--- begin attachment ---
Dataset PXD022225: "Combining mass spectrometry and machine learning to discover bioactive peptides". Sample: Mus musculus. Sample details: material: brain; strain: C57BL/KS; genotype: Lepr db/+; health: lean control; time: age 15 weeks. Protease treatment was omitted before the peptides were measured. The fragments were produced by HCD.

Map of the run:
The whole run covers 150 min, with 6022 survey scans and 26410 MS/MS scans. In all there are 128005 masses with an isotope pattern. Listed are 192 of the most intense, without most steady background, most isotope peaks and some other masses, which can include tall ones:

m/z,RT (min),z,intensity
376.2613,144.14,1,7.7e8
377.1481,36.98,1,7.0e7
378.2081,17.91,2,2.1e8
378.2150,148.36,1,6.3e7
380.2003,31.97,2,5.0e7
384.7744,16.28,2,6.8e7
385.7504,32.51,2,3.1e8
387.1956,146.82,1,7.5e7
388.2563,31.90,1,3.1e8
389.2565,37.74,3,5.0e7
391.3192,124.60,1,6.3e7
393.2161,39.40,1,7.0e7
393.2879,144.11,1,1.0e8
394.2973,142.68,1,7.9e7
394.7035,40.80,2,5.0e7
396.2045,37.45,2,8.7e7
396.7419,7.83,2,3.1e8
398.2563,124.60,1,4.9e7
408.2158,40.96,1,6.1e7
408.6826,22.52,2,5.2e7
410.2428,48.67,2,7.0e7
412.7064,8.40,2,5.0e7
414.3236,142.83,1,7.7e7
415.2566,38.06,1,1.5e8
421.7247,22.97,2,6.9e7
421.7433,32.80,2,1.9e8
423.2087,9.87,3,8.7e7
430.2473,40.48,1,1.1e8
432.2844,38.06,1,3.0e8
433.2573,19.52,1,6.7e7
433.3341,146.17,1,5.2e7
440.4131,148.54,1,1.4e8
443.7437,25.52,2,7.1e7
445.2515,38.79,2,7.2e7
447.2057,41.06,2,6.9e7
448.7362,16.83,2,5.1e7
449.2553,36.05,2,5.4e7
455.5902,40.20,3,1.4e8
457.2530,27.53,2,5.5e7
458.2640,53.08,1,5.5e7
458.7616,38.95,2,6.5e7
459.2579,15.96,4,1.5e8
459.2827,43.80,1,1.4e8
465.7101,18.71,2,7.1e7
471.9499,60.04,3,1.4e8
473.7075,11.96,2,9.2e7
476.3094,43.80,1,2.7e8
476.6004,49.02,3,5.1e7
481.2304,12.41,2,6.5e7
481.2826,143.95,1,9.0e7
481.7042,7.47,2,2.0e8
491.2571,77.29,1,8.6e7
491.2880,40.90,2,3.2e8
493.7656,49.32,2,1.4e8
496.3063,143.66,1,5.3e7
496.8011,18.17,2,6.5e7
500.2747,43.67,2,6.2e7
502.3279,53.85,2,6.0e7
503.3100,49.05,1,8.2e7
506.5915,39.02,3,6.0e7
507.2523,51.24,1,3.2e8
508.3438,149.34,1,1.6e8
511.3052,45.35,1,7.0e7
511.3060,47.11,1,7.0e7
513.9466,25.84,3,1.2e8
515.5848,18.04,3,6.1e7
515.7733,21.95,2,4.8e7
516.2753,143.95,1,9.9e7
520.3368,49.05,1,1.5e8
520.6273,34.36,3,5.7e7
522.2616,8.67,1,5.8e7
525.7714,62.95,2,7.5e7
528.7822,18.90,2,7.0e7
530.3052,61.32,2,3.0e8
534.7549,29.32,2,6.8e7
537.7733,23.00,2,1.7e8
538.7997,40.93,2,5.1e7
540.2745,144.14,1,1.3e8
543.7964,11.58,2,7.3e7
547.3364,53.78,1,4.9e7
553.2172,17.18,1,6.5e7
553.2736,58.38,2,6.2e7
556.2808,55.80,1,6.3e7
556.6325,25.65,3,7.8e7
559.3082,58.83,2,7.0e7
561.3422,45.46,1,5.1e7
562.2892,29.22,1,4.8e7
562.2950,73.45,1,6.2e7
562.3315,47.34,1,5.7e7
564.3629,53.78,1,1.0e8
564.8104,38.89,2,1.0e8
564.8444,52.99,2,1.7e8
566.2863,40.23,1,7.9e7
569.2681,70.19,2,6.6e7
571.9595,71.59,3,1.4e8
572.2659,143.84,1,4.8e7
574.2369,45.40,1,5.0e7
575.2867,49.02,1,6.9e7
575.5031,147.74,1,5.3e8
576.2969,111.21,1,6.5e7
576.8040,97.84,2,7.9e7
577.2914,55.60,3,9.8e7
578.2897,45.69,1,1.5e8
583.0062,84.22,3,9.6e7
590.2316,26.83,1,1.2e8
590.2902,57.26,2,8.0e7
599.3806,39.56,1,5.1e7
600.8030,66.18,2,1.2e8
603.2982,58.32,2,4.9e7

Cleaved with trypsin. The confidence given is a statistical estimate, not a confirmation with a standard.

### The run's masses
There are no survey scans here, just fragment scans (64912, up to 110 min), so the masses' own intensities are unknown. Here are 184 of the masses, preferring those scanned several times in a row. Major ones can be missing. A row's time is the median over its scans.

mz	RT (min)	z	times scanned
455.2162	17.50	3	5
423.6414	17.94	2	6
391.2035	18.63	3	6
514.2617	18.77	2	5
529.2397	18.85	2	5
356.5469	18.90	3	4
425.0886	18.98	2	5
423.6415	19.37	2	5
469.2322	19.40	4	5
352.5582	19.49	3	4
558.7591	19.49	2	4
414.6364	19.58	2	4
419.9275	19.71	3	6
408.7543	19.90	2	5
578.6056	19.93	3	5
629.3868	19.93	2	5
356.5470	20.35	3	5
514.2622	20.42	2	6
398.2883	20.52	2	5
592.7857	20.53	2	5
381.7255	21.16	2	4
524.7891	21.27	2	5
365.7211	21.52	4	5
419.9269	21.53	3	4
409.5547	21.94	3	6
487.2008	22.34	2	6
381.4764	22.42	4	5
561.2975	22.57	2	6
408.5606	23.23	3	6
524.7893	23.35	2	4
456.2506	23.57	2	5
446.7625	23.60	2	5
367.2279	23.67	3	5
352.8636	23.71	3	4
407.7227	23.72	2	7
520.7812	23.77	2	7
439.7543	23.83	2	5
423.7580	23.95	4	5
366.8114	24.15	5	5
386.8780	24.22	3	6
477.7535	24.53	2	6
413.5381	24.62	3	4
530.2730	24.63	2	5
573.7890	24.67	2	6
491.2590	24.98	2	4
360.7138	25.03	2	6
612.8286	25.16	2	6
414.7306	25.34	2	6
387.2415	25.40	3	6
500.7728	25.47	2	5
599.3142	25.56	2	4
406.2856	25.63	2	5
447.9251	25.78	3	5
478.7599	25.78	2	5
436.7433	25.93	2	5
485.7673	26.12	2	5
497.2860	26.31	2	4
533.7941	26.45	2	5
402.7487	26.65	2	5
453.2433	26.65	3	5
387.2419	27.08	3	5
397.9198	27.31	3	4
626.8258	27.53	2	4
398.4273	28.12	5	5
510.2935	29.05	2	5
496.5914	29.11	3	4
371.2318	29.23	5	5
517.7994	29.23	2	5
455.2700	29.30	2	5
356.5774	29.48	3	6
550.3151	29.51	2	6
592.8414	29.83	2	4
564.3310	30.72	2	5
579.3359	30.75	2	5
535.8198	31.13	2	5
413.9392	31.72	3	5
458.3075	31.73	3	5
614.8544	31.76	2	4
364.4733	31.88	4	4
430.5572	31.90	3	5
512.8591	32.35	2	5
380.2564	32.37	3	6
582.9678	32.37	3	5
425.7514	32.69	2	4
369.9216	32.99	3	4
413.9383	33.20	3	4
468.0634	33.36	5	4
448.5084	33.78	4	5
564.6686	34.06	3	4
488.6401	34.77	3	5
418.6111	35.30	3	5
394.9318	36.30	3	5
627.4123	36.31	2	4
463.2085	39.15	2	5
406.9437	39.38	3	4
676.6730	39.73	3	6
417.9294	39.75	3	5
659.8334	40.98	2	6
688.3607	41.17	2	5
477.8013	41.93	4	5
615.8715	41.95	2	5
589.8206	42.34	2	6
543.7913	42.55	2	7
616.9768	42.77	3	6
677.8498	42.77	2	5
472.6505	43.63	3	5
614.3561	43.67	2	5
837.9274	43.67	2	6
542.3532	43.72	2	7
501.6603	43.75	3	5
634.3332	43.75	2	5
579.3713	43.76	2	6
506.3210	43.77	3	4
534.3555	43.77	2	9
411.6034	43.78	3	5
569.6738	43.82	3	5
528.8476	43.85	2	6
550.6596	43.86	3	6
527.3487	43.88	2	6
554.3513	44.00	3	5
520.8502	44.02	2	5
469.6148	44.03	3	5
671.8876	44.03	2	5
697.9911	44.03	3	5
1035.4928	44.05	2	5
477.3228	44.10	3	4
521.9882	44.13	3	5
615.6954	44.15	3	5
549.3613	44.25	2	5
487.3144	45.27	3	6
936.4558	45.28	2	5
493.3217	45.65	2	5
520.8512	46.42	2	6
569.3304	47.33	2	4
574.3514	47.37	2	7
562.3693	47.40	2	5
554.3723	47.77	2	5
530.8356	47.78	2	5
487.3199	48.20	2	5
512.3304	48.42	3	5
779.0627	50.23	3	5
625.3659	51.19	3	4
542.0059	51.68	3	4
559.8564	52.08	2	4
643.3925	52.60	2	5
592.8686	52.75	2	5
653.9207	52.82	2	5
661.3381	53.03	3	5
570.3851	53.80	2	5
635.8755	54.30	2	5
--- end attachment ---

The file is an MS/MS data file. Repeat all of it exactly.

Dataset PXD022225: "Combining mass spectrometry and machine learning to discover bioactive peptides". Sample: Mus musculus. Sample details: material: brain; strain: C57BL/KS; genotype: Lepr db/+; health: lean control; time: age 15 weeks. Protease treatment was omitted before the peptides were measured. The fragments were produced by HCD.

Map of the run:
The whole run covers 150 min, with 6022 survey scans and 26410 MS/MS scans. In all there are 128005 masses with an isotope pattern. Listed are 192 of the most intense, without most steady background, most isotope peaks and some other masses, which can include tall ones:

m/z,RT (min),z,intensity
376.2613,144.14,1,7.7e8
377.1481,36.98,1,7.0e7
378.2081,17.91,2,2.1e8
378.2150,148.36,1,6.3e7
380.2003,31.97,2,5.0e7
384.7744,16.28,2,6.8e7
385.7504,32.51,2,3.1e8
387.1956,146.82,1,7.5e7
388.2563,31.90,1,3.1e8
389.2565,37.74,3,5.0e7
391.3192,124.60,1,6.3e7
393.2161,39.40,1,7.0e7
393.2879,144.11,1,1.0e8
394.2973,142.68,1,7.9e7
394.7035,40.80,2,5.0e7
396.2045,37.45,2,8.7e7
396.7419,7.83,2,3.1e8
398.2563,124.60,1,4.9e7
408.2158,40.96,1,6.1e7
408.6826,22.52,2,5.2e7
410.2428,48.67,2,7.0e7
412.7064,8.40,2,5.0e7
414.3236,142.83,1,7.7e7
415.2566,38.06,1,1.5e8
421.7247,22.97,2,6.9e7
421.7433,32.80,2,1.9e8
423.2087,9.87,3,8.7e7
430.2473,40.48,1,1.1e8
432.2844,38.06,1,3.0e8
433.2573,19.52,1,6.7e7
433.3341,146.17,1,5.2e7
440.4131,148.54,1,1.4e8
443.7437,25.52,2,7.1e7
445.2515,38.79,2,7.2e7
447.2057,41.06,2,6.9e7
448.7362,16.83,2,5.1e7
449.2553,36.05,2,5.4e7
455.5902,40.20,3,1.4e8
457.2530,27.53,2,5.5e7
458.2640,53.08,1,5.5e7
458.7616,38.95,2,6.5e7
459.2579,15.96,4,1.5e8
459.2827,43.80,1,1.4e8
465.7101,18.71,2,7.1e7
471.9499,60.04,3,1.4e8
473.7075,11.96,2,9.2e7
476.3094,43.80,1,2.7e8
476.6004,49.02,3,5.1e7
481.2304,12.41,2,6.5e7
481.2826,143.95,1,9.0e7
481.7042,7.47,2,2.0e8
491.2571,77.29,1,8.6e7
491.2880,40.90,2,3.2e8
493.7656,49.32,2,1.4e8
496.3063,143.66,1,5.3e7
496.8011,18.17,2,6.5e7
500.2747,43.67,2,6.2e7
502.3279,53.85,2,6.0e7
503.3100,49.05,1,8.2e7
506.5915,39.02,3,6.0e7
507.2523,51.24,1,3.2e8
508.3438,149.34,1,1.6e8
511.3052,45.35,1,7.0e7
511.3060,47.11,1,7.0e7
513.9466,25.84,3,1.2e8
515.5848,18.04,3,6.1e7
515.7733,21.95,2,4.8e7
516.2753,143.95,1,9.9e7
520.3368,49.05,1,1.5e8
520.6273,34.36,3,5.7e7
522.2616,8.67,1,5.8e7
525.7714,62.95,2,7.5e7
528.7822,18.90,2,7.0e7
530.3052,61.32,2,3.0e8
534.7549,29.32,2,6.8e7
537.7733,23.00,2,1.7e8
538.7997,40.93,2,5.1e7
540.2745,144.14,1,1.3e8
543.7964,11.58,2,7.3e7
547.3364,53.78,1,4.9e7
553.2172,17.18,1,6.5e7
553.2736,58.38,2,6.2e7
556.2808,55.80,1,6.3e7
556.6325,25.65,3,7.8e7
559.3082,58.83,2,7.0e7
561.3422,45.46,1,5.1e7
562.2892,29.22,1,4.8e7
562.2950,73.45,1,6.2e7
562.3315,47.34,1,5.7e7
564.3629,53.78,1,1.0e8
564.8104,38.89,2,1.0e8
564.8444,52.99,2,1.7e8
566.2863,40.23,1,7.9e7
569.2681,70.19,2,6.6e7
571.9595,71.59,3,1.4e8
572.2659,143.84,1,4.8e7
574.2369,45.40,1,5.0e7
575.2867,49.02,1,6.9e7
575.5031,147.74,1,5.3e8
576.2969,111.21,1,6.5e7
576.8040,97.84,2,7.9e7
577.2914,55.60,3,9.8e7
578.2897,45.69,1,1.5e8
583.0062,84.22,3,9.6e7
590.2316,26.83,1,1.2e8
590.2902,57.26,2,8.0e7
599.3806,39.56,1,5.1e7
600.8030,66.18,2,1.2e8
603.2982,58.32,2,4.9e7

Cleaved with trypsin. The confidence given is a statistical estimate, not a confirmation with a standard.

### The run's masses
There are no survey scans here, just fragment scans (64912, up to 110 min), so the masses' own intensities are unknown. Here are 184 of the masses, preferring those scanned several times in a row. Major ones can be missing. A row's time is the median over its scans.

mz	RT (min)	z	times scanned
455.2162	17.50	3	5
423.6414	17.94	2	6
391.2035	18.63	3	6
514.2617	18.77	2	5
529.2397	18.85	2	5
356.5469	18.90	3	4
425.0886	18.98	2	5
423.6415	19.37	2	5
469.2322	19.40	4	5
352.5582	19.49	3	4
558.7591	19.49	2	4
414.6364	19.58	2	4
419.9275	19.71	3	6
408.7543	19.90	2	5
578.6056	19.93	3	5
629.3868	19.93	2	5
356.5470	20.35	3	5
514.2622	20.42	2	6
398.2883	20.52	2	5
592.7857	20.53	2	5
381.7255	21.16	2	4
524.7891	21.27	2	5
365.7211	21.52	4	5
419.9269	21.53	3	4
409.5547	21.94	3	6
487.2008	22.34	2	6
381.4764	22.42	4	5
561.2975	22.57	2	6
408.5606	23.23	3	6
524.7893	23.35	2	4
456.2506	23.57	2	5
446.7625	23.60	2	5
367.2279	23.67	3	5
352.8636	23.71	3	4
407.7227	23.72	2	7
520.7812	23.77	2	7
439.7543	23.83	2	5
423.7580	23.95	4	5
366.8114	24.15	5	5
386.8780	24.22	3	6
477.7535	24.53	2	6
413.5381	24.62	3	4
530.2730	24.63	2	5
573.7890	24.67	2	6
491.2590	24.98	2	4
360.7138	25.03	2	6
612.8286	25.16	2	6
414.7306	25.34	2	6
387.2415	25.40	3	6
500.7728	25.47	2	5
599.3142	25.56	2	4
406.2856	25.63	2	5
447.9251	25.78	3	5
478.7599	25.78	2	5
436.7433	25.93	2	5
485.7673	26.12	2	5
497.2860	26.31	2	4
533.7941	26.45	2	5
402.7487	26.65	2	5
453.2433	26.65	3	5
387.2419	27.08	3	5
397.9198	27.31	3	4
626.8258	27.53	2	4
398.4273	28.12	5	5
510.2935	29.05	2	5
496.5914	29.11	3	4
371.2318	29.23	5	5
517.7994	29.23	2	5
455.2700	29.30	2	5
356.5774	29.48	3	6
550.3151	29.51	2	6
592.8414	29.83	2	4
564.3310	30.72	2	5
579.3359	30.75	2	5
535.8198	31.13	2	5
413.9392	31.72	3	5
458.3075	31.73	3	5
614.8544	31.76	2	4
364.4733	31.88	4	4
430.5572	31.90	3	5
512.8591	32.35	2	5
380.2564	32.37	3	6
582.9678	32.37	3	5
425.7514	32.69	2	4
369.9216	32.99	3	4
413.9383	33.20	3	4
468.0634	33.36	5	4
448.5084	33.78	4	5
564.6686	34.06	3	4
488.6401	34.77	3	5
418.6111	35.30	3	5
394.9318	36.30	3	5
627.4123	36.31	2	4
463.2085	39.15	2	5
406.9437	39.38	3	4
676.6730	39.73	3	6
417.9294	39.75	3	5
659.8334	40.98	2	6
688.3607	41.17	2	5
477.8013	41.93	4	5
615.8715	41.95	2	5
589.8206	42.34	2	6
543.7913	42.55	2	7
616.9768	42.77	3	6
677.8498	42.77	2	5
472.6505	43.63	3	5
614.3561	43.67	2	5
837.9274	43.67	2	6
542.3532	43.72	2	7
501.6603	43.75	3	5
634.3332	43.75	2	5
579.3713	43.76	2	6
506.3210	43.77	3	4
534.3555	43.77	2	9
411.6034	43.78	3	5
569.6738	43.82	3	5
528.8476	43.85	2	6
550.6596	43.86	3	6
527.3487	43.88	2	6
554.3513	44.00	3	5
520.8502	44.02	2	5
469.6148	44.03	3	5
671.8876	44.03	2	5
697.9911	44.03	3	5
1035.4928	44.05	2	5
477.3228	44.10	3	4
521.9882	44.13	3	5
615.6954	44.15	3	5
549.3613	44.25	2	5
487.3144	45.27	3	6
936.4558	45.28	2	5
493.3217	45.65	2	5
520.8512	46.42	2	6
569.3304	47.33	2	4
574.3514	47.37	2	7
562.3693	47.40	2	5
554.3723	47.77	2	5
530.8356	47.78	2	5
487.3199	48.20	2	5
512.3304	48.42	3	5
779.0627	50.23	3	5
625.3659	51.19	3	4
542.0059	51.68	3	4
559.8564	52.08	2	4
643.3925	52.60	2	5
592.8686	52.75	2	5
653.9207	52.82	2	5
661.3381	53.03	3	5
570.3851	53.80	2	5
635.8755	54.30	2	5